The first half of our treatment on Ullmann can be found here, and the prelude to this two-part series can be found here (and the forerunner to the prelude [!] is here); in the six (a through e; part 2a here, part 2b here, part 2c here, and part 2d here) parts of this second post, we’ll cover the way that his students, admirers and critics have presented the outline of his thought, and the faults they have found with it.
Good summary of the article on secularization as it bears upon conscious affiliation (i.e., explicit commitment), and the benefits of this for everyone. Read the very short article he links to at the bottom, and do yourself a favor and scan the other posts by Ormerod at the top. Ormerod suggest that things, as they are, will remain so “for at least the next 100 years” or something. Optimistic? Perhaps. Christianity is, as one atheist put it, “the stone in the shoe that one cannot quite get rid of”; our present culture has deep roots, and most of us are not aware of the elements of our culture, or their provenance and sustaining springs; it is a live question for me as to whether we ever really become “post-Christian” in anything more than a superficial sense — though if we do, we certainly become post-Christian. To this end, read Blumenberg’s The Legitimacy of the Modern Age, Löwith’s Meaning in History, and Taylor’s A Secular Age to get a better sense of this relationship from multiple angles. Then, of course, there is Nietzsche, together with a host of other authors. One thing is clear, though: secularization is not irreligion or atheism. It is something else. More soon. (But give Imagining Sociology a follow: it’s a classroom resource for a UK teacher, so it’s not as regular as some blogs, but the posts are always brief enough that it’s inexcusable not to follow it, and it’s a quite-profitable read.)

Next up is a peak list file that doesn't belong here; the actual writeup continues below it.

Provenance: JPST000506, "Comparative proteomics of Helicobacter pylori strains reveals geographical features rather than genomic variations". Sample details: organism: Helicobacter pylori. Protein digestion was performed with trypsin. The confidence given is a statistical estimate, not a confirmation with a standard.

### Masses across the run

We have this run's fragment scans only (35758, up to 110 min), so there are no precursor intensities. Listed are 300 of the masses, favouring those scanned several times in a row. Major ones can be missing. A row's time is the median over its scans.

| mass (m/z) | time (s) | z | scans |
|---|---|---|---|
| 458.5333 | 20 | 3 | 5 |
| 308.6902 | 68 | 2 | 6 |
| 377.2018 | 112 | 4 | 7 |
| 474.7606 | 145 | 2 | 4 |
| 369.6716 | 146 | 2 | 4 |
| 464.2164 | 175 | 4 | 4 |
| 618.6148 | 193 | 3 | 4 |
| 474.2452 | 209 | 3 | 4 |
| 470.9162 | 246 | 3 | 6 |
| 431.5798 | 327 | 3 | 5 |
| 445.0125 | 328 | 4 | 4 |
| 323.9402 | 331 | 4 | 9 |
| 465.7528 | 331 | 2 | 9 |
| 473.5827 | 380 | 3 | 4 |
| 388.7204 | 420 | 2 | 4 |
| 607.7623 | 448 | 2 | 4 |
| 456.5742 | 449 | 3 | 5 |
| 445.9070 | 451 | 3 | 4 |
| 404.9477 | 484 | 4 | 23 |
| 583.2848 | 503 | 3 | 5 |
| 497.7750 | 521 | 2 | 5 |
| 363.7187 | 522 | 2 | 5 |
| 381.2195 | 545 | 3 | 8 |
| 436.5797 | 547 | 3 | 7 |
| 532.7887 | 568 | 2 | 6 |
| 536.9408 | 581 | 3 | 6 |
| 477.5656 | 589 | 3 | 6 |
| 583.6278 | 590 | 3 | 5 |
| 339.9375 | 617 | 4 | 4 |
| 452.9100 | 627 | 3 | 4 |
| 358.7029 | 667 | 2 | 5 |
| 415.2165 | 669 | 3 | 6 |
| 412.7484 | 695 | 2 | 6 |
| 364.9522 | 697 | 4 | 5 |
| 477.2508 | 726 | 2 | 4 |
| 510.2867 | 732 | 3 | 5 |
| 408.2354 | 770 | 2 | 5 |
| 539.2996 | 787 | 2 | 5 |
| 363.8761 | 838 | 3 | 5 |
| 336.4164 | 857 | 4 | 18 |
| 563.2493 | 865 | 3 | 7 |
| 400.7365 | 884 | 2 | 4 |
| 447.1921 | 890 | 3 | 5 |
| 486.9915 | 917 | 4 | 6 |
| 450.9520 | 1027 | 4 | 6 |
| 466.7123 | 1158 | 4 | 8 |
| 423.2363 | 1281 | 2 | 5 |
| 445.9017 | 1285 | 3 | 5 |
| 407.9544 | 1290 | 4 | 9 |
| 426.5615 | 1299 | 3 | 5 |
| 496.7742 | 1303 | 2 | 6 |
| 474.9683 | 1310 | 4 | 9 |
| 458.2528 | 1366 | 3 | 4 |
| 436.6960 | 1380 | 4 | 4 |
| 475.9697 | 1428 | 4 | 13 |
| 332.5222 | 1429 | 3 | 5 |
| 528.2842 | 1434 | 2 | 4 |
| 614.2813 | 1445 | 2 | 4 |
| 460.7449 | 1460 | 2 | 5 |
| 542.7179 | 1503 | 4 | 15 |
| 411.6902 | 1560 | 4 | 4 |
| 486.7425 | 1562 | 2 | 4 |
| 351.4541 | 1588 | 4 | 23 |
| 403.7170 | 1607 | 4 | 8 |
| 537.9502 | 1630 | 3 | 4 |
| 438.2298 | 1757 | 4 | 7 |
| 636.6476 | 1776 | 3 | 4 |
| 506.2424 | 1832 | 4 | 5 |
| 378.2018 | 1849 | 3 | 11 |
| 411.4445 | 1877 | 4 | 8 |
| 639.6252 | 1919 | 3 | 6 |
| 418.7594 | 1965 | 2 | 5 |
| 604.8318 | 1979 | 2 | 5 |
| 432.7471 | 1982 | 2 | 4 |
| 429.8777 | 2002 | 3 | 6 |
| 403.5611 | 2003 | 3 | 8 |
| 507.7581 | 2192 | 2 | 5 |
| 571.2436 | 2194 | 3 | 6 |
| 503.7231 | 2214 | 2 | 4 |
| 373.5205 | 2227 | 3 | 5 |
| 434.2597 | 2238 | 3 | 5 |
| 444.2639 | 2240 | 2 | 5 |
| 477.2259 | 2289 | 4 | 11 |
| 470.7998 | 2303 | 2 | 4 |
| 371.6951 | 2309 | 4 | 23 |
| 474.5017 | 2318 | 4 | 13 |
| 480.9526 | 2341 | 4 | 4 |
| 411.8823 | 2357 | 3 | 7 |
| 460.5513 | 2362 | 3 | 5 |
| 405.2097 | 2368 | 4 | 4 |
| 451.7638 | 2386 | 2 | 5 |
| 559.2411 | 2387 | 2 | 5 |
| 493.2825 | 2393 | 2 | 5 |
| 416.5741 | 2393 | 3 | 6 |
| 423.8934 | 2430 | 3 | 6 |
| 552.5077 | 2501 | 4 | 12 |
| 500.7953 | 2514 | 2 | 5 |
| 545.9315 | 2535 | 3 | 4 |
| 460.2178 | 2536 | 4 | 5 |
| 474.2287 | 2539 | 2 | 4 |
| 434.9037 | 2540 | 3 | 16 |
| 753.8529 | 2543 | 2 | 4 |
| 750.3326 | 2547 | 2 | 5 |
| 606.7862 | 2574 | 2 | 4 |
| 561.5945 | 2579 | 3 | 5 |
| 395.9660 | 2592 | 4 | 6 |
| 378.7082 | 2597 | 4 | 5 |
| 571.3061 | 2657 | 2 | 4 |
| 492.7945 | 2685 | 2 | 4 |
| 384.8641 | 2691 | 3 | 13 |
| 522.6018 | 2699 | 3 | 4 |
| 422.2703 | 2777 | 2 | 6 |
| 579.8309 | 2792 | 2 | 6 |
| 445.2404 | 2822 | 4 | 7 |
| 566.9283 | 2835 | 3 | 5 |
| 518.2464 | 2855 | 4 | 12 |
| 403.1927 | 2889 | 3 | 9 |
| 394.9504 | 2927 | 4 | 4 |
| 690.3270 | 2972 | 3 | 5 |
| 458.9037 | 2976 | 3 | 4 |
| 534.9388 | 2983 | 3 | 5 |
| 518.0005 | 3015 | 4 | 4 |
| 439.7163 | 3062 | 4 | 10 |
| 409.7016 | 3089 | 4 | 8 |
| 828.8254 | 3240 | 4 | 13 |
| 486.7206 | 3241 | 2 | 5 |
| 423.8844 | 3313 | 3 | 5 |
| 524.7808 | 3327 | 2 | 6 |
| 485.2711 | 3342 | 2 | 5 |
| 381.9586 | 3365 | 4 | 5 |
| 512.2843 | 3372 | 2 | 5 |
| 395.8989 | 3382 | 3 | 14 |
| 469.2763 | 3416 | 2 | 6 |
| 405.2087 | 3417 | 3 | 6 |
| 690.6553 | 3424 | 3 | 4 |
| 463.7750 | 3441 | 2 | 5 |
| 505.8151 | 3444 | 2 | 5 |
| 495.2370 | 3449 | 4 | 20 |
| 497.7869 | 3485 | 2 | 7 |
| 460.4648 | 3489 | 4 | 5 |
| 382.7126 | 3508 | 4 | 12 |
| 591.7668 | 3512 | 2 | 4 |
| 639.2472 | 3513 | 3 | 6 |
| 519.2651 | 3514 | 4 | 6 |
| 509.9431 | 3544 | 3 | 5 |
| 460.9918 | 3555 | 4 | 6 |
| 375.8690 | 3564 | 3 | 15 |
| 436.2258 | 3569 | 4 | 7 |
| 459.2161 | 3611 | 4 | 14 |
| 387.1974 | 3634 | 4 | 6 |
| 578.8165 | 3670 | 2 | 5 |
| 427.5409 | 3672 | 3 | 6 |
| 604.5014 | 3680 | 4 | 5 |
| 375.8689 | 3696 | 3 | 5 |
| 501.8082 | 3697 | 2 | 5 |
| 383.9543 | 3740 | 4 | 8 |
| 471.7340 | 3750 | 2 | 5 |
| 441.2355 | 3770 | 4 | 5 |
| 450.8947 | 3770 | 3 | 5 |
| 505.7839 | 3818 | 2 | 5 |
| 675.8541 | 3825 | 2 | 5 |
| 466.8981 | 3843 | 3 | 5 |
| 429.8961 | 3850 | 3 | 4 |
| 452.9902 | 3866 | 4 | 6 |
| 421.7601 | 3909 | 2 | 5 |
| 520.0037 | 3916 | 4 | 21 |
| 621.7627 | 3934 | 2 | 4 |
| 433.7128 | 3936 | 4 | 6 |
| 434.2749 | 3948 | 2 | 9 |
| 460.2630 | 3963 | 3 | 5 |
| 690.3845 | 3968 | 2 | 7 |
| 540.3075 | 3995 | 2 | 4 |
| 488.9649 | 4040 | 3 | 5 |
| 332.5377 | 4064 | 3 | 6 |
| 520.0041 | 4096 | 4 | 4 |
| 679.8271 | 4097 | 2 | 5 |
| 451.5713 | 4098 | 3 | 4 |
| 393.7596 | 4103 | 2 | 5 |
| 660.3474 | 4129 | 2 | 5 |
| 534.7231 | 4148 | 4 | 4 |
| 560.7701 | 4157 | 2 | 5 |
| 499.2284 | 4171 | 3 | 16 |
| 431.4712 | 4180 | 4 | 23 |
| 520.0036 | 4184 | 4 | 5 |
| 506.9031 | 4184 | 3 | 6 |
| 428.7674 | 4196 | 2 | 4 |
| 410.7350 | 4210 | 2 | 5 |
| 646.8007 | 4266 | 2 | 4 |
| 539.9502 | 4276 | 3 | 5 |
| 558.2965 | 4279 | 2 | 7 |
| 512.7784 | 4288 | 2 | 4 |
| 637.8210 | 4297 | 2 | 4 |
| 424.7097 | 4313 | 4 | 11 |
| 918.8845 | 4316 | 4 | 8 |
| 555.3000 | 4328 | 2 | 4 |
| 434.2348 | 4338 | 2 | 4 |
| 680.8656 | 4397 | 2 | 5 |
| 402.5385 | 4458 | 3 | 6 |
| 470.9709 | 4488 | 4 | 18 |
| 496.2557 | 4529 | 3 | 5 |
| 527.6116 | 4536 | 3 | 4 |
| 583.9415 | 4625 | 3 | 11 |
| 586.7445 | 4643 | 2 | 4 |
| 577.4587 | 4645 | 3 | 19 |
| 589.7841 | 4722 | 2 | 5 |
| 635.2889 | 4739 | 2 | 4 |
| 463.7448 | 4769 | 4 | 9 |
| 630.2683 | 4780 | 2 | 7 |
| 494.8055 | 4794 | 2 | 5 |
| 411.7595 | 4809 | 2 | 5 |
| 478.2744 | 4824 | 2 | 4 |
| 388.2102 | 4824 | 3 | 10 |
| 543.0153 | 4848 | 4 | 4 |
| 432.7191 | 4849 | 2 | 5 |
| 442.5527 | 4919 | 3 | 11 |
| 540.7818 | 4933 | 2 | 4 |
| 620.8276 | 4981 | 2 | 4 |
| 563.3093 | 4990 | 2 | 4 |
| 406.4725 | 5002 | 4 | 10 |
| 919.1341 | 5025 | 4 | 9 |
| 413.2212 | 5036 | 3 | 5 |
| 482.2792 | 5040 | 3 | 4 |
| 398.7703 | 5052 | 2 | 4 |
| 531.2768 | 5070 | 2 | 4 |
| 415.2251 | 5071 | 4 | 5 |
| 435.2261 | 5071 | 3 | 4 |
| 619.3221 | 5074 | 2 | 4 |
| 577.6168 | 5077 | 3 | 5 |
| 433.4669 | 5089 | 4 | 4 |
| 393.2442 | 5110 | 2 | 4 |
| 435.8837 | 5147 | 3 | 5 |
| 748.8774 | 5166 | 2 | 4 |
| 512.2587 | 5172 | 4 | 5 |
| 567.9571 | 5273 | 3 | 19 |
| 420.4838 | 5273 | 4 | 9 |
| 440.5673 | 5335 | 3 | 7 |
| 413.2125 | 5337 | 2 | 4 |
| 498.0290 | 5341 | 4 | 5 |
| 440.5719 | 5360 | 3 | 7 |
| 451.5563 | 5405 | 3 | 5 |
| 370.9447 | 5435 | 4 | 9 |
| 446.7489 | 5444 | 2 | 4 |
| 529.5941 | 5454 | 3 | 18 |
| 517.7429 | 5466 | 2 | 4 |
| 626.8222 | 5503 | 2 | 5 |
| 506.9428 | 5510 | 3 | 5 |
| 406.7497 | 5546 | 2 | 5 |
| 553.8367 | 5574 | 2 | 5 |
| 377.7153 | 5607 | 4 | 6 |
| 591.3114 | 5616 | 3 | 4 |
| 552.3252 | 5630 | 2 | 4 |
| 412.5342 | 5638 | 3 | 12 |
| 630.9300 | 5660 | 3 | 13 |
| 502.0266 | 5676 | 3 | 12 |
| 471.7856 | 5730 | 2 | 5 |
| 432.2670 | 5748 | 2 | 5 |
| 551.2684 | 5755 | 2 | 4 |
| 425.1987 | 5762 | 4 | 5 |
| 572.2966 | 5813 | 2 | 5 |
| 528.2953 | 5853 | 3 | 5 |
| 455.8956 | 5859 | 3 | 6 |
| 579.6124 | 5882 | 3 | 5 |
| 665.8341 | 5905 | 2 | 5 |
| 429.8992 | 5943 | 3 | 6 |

EDIT: the ever-provocative Richard Dawkins tweeted about this phenomenon here (though it might be simply anti-Islam that lurks behind that); Nietzsche similarly thought that Christianity was a buffer for some things that he thought were worse, though I can’t remember where, and can’t find it on a quick look-through.
Here are the key highlights from the article by Peter Ormerod (link below).
- “Christianity as a default, as a norm, is gone, and probably gone for good,” Prof Stephen Bullivant
- Ormerod argues that it’s a mistake to assume that under 30s have changed that drastically because there is a significant evidence that they are still willing to wholeheartedly embrace alternatives to religion.
- Older generations are not completely embracing rationality either because new age movements such as astrology are enjoying a renaissance
- Linda Woodhead points out that although lots of British teenagers identify that they have no religion, most don’t describe themselves as atheists.
(Some scraps while I read and write away at several other, more substantial, pieces.)
Earlier I posted an excerpt from the later Heidegger; I have also posted thoughts from David Bentley Hart (on Marilynne Robinson, of Gilead fame). Wishing to combine the two, we might discover that Hart published an article on Heidegger in February of 2011 (ignore the venue of that link, if it bothers you: the article is worth reading). This is the last time I’ll be posting about Hart for the foreseeable future, though there is much about Heidegger I shall eventually get to here (barring death). Continue reading